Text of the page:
Serum markers of apoptosis decrease with age and cancer stage.

Kavathia N, Jain A, Walston J, Beamer BA, Fedarko NS - Aging (Albany NY) (2009)

Serum markers of apoptosis and tumor stage. Subjects with                                        breast cancer (a, c, e), or prostate cancer (b, d, f) were                                        stratified by stage and the distribution of sFas (a, b), sFasL (c,                                                d) and cytochrome c (e, f)                                        stratified by staging was determined. The solid horzontal bars depict the                                        median values.  For breast cancer, stage I tumor size (T) < 2 cm across                                        and cancer cells have not spread to axillary lymph nodes (N). For stage II,                                        T < 2 cm across and the cancer has spread to the lymph nodes under the                                        arm (N positive) or T is 2 to 5 cm and N is negative. In stage III, T >                                        5 cm or it has spread to other lymph nodes or tissues near the breast.                                        Stage IV is metastatic cancer. The convention for prostate cancer staging                                        was that in stage I, cancer is found in the prostate only. In stage II,                                        cancer is more advanced than in stage I, but has not spread outside the                                        prostate. In stage III, cancer has spread beyond the outer layer of the                                        prostate to nearby tissues. Stage IV is characterized by distant                                        metastasis. Comparison between group median values was performed by Mann                                        Whitney t-test, where * = p < 0.05, ** = p < 0.005, *** = p <                                        0.0001. Numbers in parenthesis indicate number of subjects in each group.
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Figure 6: Serum markers of apoptosis and tumor stage. Subjects with breast cancer (a, c, e), or prostate cancer (b, d, f) were stratified by stage and the distribution of sFas (a, b), sFasL (c, d) and cytochrome c (e, f) stratified by staging was determined. The solid horzontal bars depict the median values. For breast cancer, stage I tumor size (T) < 2 cm across and cancer cells have not spread to axillary lymph nodes (N). For stage II, T < 2 cm across and the cancer has spread to the lymph nodes under the arm (N positive) or T is 2 to 5 cm and N is negative. In stage III, T > 5 cm or it has spread to other lymph nodes or tissues near the breast. Stage IV is metastatic cancer. The convention for prostate cancer staging was that in stage I, cancer is found in the prostate only. In stage II, cancer is more advanced than in stage I, but has not spread outside the prostate. In stage III, cancer has spread beyond the outer layer of the prostate to nearby tissues. Stage IV is characterized by distant metastasis. Comparison between group median values was performed by Mann Whitney t-test, where * = p < 0.05, ** = p < 0.005, *** = p < 0.0001. Numbers in parenthesis indicate number of subjects in each group.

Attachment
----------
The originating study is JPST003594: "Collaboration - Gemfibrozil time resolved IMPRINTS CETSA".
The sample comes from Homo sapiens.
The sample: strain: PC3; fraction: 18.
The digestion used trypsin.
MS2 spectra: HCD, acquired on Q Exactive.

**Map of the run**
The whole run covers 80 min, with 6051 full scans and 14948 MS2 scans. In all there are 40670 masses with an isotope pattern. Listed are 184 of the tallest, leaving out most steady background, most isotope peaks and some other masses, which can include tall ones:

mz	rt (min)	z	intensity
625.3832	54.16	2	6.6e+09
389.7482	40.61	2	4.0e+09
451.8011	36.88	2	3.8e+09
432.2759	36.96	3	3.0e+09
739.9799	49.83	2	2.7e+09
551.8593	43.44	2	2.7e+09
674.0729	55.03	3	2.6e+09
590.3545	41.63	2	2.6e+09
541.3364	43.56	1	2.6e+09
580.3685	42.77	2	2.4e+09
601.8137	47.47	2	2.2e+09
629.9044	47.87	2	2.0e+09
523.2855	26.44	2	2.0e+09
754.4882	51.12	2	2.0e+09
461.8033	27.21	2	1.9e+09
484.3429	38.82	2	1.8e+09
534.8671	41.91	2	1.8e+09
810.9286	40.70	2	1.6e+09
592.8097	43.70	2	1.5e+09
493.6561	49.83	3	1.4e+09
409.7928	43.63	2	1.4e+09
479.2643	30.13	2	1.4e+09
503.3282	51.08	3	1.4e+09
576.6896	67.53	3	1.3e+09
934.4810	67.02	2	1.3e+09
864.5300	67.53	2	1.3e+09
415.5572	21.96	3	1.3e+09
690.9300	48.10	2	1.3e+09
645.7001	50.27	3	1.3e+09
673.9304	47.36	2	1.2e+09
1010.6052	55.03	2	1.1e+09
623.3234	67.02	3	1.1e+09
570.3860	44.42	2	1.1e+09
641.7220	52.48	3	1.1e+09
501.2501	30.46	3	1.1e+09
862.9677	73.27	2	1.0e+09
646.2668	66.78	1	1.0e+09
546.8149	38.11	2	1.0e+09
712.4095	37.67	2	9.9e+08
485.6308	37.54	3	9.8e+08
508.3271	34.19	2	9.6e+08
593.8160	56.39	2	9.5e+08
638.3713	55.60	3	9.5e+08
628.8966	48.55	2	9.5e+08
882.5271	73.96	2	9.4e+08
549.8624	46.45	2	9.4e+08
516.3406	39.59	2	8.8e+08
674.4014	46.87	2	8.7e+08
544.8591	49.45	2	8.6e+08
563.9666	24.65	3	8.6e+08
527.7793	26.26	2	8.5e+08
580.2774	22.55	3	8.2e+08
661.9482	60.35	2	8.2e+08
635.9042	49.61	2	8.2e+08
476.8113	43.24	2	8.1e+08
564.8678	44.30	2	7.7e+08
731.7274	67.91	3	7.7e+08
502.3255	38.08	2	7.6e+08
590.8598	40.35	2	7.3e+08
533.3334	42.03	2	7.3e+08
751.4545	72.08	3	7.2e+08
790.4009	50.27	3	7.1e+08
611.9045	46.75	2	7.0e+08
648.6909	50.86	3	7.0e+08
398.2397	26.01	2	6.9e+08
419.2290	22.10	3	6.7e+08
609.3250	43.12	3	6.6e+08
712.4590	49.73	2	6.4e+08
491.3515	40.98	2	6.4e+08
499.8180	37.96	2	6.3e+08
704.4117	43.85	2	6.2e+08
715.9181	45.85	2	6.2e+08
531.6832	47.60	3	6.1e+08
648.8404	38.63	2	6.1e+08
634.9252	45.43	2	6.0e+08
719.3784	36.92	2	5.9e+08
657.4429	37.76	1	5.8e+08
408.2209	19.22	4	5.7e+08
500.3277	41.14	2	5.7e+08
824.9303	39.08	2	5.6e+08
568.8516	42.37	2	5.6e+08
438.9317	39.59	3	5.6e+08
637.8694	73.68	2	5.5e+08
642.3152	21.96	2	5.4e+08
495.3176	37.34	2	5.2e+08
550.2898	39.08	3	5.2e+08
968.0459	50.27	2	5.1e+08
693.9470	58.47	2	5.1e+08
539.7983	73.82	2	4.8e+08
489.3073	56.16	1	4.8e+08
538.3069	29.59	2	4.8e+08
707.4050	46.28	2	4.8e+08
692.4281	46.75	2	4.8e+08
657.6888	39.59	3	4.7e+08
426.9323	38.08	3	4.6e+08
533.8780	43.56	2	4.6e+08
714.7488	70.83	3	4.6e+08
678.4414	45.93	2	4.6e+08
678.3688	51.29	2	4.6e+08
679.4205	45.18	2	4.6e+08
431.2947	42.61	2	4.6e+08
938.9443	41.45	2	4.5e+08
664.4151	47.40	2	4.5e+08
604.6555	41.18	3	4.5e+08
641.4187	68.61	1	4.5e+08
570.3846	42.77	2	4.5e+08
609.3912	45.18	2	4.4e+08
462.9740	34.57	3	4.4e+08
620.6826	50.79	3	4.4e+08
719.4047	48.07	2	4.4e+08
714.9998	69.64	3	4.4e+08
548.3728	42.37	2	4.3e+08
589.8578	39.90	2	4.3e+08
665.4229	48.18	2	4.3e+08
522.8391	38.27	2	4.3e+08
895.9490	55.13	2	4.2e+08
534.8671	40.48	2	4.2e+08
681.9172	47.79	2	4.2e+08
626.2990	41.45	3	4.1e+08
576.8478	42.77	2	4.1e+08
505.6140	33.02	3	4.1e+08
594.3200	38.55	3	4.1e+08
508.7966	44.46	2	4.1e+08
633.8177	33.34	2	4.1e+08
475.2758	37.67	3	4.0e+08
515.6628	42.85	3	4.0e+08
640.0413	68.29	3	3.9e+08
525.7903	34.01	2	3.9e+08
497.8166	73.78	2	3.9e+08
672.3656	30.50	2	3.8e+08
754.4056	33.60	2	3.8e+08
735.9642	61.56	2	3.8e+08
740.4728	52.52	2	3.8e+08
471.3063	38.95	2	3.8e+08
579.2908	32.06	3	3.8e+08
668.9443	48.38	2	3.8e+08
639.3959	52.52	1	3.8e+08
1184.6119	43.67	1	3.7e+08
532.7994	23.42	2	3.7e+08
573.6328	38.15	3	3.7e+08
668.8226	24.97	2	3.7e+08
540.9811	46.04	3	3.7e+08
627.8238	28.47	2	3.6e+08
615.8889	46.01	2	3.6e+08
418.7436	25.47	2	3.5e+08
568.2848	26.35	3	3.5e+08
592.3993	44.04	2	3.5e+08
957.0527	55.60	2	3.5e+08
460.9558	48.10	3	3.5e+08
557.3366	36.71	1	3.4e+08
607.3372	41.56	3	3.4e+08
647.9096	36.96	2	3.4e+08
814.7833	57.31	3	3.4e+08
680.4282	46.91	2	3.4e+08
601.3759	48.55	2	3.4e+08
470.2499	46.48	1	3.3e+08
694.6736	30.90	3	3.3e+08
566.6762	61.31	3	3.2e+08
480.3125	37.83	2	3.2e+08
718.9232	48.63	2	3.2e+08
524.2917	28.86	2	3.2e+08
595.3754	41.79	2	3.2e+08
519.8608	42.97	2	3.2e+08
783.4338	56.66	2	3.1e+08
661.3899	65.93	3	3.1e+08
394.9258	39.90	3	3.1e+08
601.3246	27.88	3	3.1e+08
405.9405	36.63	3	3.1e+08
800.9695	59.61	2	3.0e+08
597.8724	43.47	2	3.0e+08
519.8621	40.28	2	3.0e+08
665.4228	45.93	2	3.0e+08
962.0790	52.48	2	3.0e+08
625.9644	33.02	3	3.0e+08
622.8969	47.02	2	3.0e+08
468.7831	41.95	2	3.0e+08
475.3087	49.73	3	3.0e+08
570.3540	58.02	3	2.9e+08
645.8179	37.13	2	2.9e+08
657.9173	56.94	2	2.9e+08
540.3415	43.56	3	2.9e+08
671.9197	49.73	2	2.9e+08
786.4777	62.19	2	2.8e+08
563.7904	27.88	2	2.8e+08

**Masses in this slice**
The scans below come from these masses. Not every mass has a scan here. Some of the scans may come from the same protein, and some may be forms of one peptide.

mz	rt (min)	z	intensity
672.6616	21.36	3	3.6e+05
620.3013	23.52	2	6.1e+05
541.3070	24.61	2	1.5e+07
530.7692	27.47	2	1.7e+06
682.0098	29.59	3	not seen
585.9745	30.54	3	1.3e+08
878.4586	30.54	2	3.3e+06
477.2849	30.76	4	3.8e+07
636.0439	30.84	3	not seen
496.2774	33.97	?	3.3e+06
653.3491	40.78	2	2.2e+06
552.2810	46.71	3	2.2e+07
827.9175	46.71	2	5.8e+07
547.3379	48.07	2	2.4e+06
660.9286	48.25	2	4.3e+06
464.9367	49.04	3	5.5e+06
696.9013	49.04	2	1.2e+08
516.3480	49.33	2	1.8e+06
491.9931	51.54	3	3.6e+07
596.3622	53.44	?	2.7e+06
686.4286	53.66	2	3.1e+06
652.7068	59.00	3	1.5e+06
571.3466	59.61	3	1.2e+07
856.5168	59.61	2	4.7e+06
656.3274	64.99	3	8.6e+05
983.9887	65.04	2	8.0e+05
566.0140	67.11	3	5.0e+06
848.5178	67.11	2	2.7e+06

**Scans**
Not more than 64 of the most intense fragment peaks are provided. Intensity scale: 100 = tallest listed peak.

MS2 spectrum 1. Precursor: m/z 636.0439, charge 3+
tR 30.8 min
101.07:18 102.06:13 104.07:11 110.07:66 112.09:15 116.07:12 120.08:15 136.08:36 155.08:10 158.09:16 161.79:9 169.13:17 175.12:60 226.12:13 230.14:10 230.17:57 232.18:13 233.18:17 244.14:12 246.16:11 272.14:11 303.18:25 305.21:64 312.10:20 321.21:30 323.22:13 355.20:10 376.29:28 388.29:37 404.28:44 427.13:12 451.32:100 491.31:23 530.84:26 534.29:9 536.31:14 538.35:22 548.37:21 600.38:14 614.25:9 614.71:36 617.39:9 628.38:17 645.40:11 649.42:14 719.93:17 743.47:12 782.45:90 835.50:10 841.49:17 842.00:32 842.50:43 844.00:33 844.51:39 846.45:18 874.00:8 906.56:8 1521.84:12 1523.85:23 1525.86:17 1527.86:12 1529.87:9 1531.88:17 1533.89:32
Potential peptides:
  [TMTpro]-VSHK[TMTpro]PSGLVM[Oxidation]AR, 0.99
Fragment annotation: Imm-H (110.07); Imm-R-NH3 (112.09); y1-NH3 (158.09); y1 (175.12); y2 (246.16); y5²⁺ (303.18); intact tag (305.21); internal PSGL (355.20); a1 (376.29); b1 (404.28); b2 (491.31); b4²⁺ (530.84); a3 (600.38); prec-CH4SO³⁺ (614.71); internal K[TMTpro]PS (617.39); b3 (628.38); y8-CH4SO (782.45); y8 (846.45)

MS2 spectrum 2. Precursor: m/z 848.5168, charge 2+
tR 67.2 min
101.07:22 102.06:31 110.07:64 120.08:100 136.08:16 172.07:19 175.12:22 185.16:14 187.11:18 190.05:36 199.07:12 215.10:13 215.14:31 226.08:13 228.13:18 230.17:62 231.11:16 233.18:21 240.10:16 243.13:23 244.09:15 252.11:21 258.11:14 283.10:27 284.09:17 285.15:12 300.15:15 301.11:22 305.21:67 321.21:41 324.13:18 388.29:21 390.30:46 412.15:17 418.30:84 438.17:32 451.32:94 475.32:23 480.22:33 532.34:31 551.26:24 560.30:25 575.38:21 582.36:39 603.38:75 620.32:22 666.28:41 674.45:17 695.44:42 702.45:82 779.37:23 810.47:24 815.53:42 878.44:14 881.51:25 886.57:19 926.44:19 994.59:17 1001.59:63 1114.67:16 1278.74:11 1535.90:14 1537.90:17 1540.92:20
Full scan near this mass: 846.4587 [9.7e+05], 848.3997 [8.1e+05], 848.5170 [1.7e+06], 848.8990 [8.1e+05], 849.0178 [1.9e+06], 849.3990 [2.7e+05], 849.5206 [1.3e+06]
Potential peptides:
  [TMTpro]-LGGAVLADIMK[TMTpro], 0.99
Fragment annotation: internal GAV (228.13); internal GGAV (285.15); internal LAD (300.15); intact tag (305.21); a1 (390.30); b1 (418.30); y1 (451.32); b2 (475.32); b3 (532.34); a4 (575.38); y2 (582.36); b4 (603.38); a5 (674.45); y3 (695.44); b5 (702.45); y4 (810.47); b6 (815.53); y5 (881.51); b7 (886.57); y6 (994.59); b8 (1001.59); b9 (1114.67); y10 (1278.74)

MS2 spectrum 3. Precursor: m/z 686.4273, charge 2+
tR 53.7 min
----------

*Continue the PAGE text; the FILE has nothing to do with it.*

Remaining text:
Mentions: The association of cancer stage groupingswith apoptosis markers was investigated for breast and prostate cancer. The breast cancer serum values were segregated by stage where stage I is small localized tumors with no spreading to axillary lymph nodes; stage II disease has larger tumors and potential spread to the lymph nodes; stage III disease has spread to other lymph nodes or tissues near the breast; while stage IV is metastatic cancer. For prostate cancer, stage II cancer is localized within the prostate but palpable, stage III cancer has broken through the covering of the prostate but is still regional, and stage IV cancer has spread to other tissues. When the distribution of sFas, sFasL and cytochrome c were profiled by stage using Tukey box plots, discrete patterns were observed (Figure 6).

Bottom Line: The physical manifestations of aging reflect a loss of homeostasis that effects molecular, cellular and organ system functional capacity.Serum levels of sFas were significantly higher while sFasL and cytochrome c levels were lower in men compared to women.With increasing age there was a decrease in apoptotic markers (cytochrome c) and pro-apoptotic factors (sFasL) and an increase in anti-apoptotic factors (sFas) in circulation.

View Article: PubMed Central - PubMed

Affiliation: Division of Geriatric Medicine and Gerontology, Department of Medicine, Johns Hopkins University, Baltimore, MD 21224, USA.

ABSTRACT
The physical manifestations of aging reflect a loss of homeostasis that effects molecular, cellular and organ system functional capacity. As a sentinel homeostatic pathway, changes in apoptosis can have pathophysiological consequences in both aging and disease. To assess baseline global apoptosis balance, sera from 204 clinically normal subjects had levels of sFas (inhibitor of apoptosis), sFasL (stimulator of apoptosis), and total cytochrome c (released from cells during apoptosis) measured. Serum levels of sFas were significantly higher while sFasL and cytochrome c levels were lower in men compared to women. With increasing age there was a decrease in apoptotic markers (cytochrome c) and pro-apoptotic factors (sFasL) and an increase in anti-apoptotic factors (sFas) in circulation. The observed gender differences are consistent with the known differences between genders in mortality and morbidity. In a separate cohort, subjects with either breast (n = 66) or prostate cancer (n = 38) exhibited significantly elevated sFas with reduced sFasL and total cytochrome c regardless of age. These markers correlated with disease severity consistent with tumor subversion of apoptosis. The shift toward less global apoptosis with increasing age in normal subjects is consistent with increased incidence of diseases whose pathophysiology involves apoptosis dysregulation.

Show MeSH
Related in: MedlinePlus